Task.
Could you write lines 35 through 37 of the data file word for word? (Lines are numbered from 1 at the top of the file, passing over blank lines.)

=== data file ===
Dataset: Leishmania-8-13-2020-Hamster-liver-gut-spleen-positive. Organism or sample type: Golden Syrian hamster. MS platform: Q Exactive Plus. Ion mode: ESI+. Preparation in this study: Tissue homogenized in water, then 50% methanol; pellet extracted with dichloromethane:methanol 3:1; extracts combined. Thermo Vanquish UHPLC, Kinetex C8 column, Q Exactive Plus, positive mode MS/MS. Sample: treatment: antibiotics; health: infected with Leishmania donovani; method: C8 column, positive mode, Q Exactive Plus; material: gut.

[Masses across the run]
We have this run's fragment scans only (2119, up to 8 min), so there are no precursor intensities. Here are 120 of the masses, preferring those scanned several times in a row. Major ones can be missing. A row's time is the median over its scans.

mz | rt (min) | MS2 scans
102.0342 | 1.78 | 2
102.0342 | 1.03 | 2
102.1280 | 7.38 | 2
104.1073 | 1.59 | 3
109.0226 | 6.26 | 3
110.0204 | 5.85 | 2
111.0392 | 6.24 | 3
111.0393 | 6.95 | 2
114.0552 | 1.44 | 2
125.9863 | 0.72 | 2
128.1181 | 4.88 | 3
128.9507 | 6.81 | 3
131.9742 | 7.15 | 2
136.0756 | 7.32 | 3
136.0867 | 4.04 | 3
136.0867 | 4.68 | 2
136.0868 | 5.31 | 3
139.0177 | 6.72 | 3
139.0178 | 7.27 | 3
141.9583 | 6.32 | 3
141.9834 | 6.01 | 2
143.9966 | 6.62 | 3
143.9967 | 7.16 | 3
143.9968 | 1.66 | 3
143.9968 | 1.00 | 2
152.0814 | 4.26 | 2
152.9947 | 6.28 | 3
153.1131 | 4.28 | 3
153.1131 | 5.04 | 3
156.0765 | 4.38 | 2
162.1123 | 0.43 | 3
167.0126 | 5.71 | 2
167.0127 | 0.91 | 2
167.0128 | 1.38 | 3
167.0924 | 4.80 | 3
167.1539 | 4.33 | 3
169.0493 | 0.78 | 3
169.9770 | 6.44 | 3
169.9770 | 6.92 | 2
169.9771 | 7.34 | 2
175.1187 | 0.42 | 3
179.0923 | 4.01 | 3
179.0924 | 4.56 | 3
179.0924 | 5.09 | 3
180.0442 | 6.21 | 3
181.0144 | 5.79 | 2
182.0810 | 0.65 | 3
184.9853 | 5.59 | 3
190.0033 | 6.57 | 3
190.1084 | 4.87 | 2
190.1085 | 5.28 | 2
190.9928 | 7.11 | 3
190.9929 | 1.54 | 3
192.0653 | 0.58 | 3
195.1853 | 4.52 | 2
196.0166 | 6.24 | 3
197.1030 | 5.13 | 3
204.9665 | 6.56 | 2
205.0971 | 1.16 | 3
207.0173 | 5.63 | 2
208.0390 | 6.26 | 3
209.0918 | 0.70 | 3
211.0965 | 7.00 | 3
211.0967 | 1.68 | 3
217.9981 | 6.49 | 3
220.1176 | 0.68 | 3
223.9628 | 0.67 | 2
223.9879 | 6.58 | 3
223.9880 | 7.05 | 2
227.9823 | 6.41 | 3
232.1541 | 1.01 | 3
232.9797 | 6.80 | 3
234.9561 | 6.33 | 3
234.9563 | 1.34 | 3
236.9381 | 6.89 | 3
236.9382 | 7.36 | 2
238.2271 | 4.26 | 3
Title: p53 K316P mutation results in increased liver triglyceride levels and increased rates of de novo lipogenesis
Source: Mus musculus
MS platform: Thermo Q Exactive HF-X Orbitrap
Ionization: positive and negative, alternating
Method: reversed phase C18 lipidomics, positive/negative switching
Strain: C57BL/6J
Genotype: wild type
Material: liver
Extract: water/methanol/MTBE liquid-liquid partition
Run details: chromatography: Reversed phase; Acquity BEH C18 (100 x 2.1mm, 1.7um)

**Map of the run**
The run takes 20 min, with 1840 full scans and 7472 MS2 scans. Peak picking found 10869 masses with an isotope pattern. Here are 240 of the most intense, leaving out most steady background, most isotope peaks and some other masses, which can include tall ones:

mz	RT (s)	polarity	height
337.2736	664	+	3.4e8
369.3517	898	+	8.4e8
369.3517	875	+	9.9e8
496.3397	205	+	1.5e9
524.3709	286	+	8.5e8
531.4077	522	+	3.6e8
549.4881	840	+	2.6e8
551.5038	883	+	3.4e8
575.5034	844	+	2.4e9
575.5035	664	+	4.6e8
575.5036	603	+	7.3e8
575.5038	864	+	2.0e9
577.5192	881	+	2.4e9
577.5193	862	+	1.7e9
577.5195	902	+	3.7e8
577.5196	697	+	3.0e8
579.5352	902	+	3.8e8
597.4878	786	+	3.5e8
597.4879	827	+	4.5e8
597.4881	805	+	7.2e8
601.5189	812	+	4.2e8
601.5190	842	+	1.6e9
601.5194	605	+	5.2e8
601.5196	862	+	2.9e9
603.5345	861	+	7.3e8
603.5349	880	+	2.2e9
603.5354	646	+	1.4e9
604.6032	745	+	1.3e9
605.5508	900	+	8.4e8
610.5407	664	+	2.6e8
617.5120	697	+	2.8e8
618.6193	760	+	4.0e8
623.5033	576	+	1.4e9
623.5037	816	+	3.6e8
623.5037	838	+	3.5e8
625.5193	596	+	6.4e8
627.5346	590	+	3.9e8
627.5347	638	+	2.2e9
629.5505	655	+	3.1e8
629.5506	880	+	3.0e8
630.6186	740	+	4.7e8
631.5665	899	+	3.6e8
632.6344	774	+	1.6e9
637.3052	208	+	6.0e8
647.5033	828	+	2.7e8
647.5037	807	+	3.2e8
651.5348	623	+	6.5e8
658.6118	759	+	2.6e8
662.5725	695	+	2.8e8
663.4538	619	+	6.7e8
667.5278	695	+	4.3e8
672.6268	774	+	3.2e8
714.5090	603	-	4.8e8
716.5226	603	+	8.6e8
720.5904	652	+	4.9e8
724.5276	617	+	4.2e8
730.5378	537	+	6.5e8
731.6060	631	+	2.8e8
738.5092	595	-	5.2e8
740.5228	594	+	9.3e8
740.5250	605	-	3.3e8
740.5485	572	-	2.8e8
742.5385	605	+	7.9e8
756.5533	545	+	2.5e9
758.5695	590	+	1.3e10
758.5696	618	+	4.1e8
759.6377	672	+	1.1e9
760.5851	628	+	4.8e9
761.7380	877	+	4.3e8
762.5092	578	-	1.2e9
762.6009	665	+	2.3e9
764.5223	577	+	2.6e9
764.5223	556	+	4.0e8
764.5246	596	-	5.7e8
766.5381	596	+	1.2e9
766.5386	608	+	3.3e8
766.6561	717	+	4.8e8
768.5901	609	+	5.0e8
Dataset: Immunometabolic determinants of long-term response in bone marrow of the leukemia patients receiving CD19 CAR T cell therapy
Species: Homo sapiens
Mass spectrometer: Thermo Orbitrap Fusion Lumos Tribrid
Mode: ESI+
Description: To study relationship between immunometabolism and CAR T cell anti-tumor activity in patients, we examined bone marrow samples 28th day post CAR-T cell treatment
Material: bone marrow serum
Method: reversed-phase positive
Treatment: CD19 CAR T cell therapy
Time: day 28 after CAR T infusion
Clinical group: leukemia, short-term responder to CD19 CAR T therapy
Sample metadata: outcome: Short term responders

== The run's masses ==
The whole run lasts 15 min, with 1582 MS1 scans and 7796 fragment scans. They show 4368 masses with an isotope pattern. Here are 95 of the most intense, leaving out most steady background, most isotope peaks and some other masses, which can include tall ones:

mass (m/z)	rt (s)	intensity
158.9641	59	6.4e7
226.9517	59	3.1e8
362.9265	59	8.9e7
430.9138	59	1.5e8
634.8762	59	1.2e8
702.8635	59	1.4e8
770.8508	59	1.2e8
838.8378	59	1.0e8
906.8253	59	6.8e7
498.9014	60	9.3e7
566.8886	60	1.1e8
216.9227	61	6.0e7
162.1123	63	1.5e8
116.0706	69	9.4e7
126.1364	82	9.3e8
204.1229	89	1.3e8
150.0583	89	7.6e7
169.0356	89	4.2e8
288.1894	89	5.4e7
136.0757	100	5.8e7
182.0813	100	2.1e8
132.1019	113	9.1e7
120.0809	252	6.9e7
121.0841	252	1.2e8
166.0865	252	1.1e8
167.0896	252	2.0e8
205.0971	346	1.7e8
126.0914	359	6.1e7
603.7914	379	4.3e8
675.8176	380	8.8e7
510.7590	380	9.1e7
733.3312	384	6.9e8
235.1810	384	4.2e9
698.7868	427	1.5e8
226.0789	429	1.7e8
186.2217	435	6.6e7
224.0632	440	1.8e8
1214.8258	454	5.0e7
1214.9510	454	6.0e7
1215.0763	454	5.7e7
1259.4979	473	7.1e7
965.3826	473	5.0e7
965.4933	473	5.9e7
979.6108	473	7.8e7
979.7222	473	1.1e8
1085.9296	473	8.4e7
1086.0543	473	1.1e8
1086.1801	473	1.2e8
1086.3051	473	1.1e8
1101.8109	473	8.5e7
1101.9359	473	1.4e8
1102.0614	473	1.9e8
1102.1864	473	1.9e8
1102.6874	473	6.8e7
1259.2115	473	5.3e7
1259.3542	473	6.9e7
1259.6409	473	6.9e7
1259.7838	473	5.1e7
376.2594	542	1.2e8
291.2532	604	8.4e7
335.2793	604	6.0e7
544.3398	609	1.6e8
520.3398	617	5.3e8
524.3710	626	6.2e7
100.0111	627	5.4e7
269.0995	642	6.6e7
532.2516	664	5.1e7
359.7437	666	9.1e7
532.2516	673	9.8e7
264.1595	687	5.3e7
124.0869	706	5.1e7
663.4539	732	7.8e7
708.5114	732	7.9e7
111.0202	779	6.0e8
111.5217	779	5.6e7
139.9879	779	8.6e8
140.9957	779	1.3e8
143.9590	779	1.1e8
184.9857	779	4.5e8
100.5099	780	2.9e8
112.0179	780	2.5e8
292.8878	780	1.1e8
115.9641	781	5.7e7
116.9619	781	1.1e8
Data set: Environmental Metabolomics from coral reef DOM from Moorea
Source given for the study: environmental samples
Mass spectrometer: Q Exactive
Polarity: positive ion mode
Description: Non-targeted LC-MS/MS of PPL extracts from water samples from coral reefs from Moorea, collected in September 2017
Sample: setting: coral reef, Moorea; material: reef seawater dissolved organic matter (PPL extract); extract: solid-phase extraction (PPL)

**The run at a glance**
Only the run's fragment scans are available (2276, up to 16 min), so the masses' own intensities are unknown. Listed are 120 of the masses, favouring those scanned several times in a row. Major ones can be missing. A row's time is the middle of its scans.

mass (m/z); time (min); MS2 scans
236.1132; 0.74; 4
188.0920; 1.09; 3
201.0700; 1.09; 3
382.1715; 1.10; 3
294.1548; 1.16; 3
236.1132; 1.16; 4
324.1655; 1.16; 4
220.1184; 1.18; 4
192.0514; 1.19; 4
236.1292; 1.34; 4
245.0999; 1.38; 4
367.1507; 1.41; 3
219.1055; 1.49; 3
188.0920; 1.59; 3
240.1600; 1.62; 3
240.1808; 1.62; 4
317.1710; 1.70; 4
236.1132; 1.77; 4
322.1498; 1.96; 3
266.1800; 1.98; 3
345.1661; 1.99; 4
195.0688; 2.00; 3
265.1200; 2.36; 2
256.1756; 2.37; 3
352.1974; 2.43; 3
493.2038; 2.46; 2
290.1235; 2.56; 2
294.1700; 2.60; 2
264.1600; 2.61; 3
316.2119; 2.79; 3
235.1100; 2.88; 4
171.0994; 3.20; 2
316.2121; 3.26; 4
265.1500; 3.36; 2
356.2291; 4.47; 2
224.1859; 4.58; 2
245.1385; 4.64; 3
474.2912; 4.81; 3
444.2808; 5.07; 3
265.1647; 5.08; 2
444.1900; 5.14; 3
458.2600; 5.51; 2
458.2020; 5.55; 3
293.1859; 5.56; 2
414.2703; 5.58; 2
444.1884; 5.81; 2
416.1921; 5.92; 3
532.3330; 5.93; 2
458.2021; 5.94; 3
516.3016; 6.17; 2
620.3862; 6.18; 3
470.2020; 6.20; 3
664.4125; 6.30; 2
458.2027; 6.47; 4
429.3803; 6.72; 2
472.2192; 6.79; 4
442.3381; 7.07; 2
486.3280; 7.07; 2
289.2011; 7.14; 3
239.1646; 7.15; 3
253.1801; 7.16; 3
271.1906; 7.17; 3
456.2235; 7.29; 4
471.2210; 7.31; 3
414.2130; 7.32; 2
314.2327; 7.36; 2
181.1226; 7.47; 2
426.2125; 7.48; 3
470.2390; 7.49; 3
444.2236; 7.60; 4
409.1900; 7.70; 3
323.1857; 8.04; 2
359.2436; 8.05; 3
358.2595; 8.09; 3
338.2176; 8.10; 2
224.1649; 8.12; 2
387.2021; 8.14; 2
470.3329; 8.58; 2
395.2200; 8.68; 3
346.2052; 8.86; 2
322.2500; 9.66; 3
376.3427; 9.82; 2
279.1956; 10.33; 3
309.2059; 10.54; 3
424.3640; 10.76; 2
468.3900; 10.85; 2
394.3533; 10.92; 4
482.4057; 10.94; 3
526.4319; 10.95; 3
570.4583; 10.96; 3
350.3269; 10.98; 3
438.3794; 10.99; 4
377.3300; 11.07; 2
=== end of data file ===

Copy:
162.1123 | 0.43 | 3
167.0126 | 5.71 | 2
167.0127 | 0.91 | 2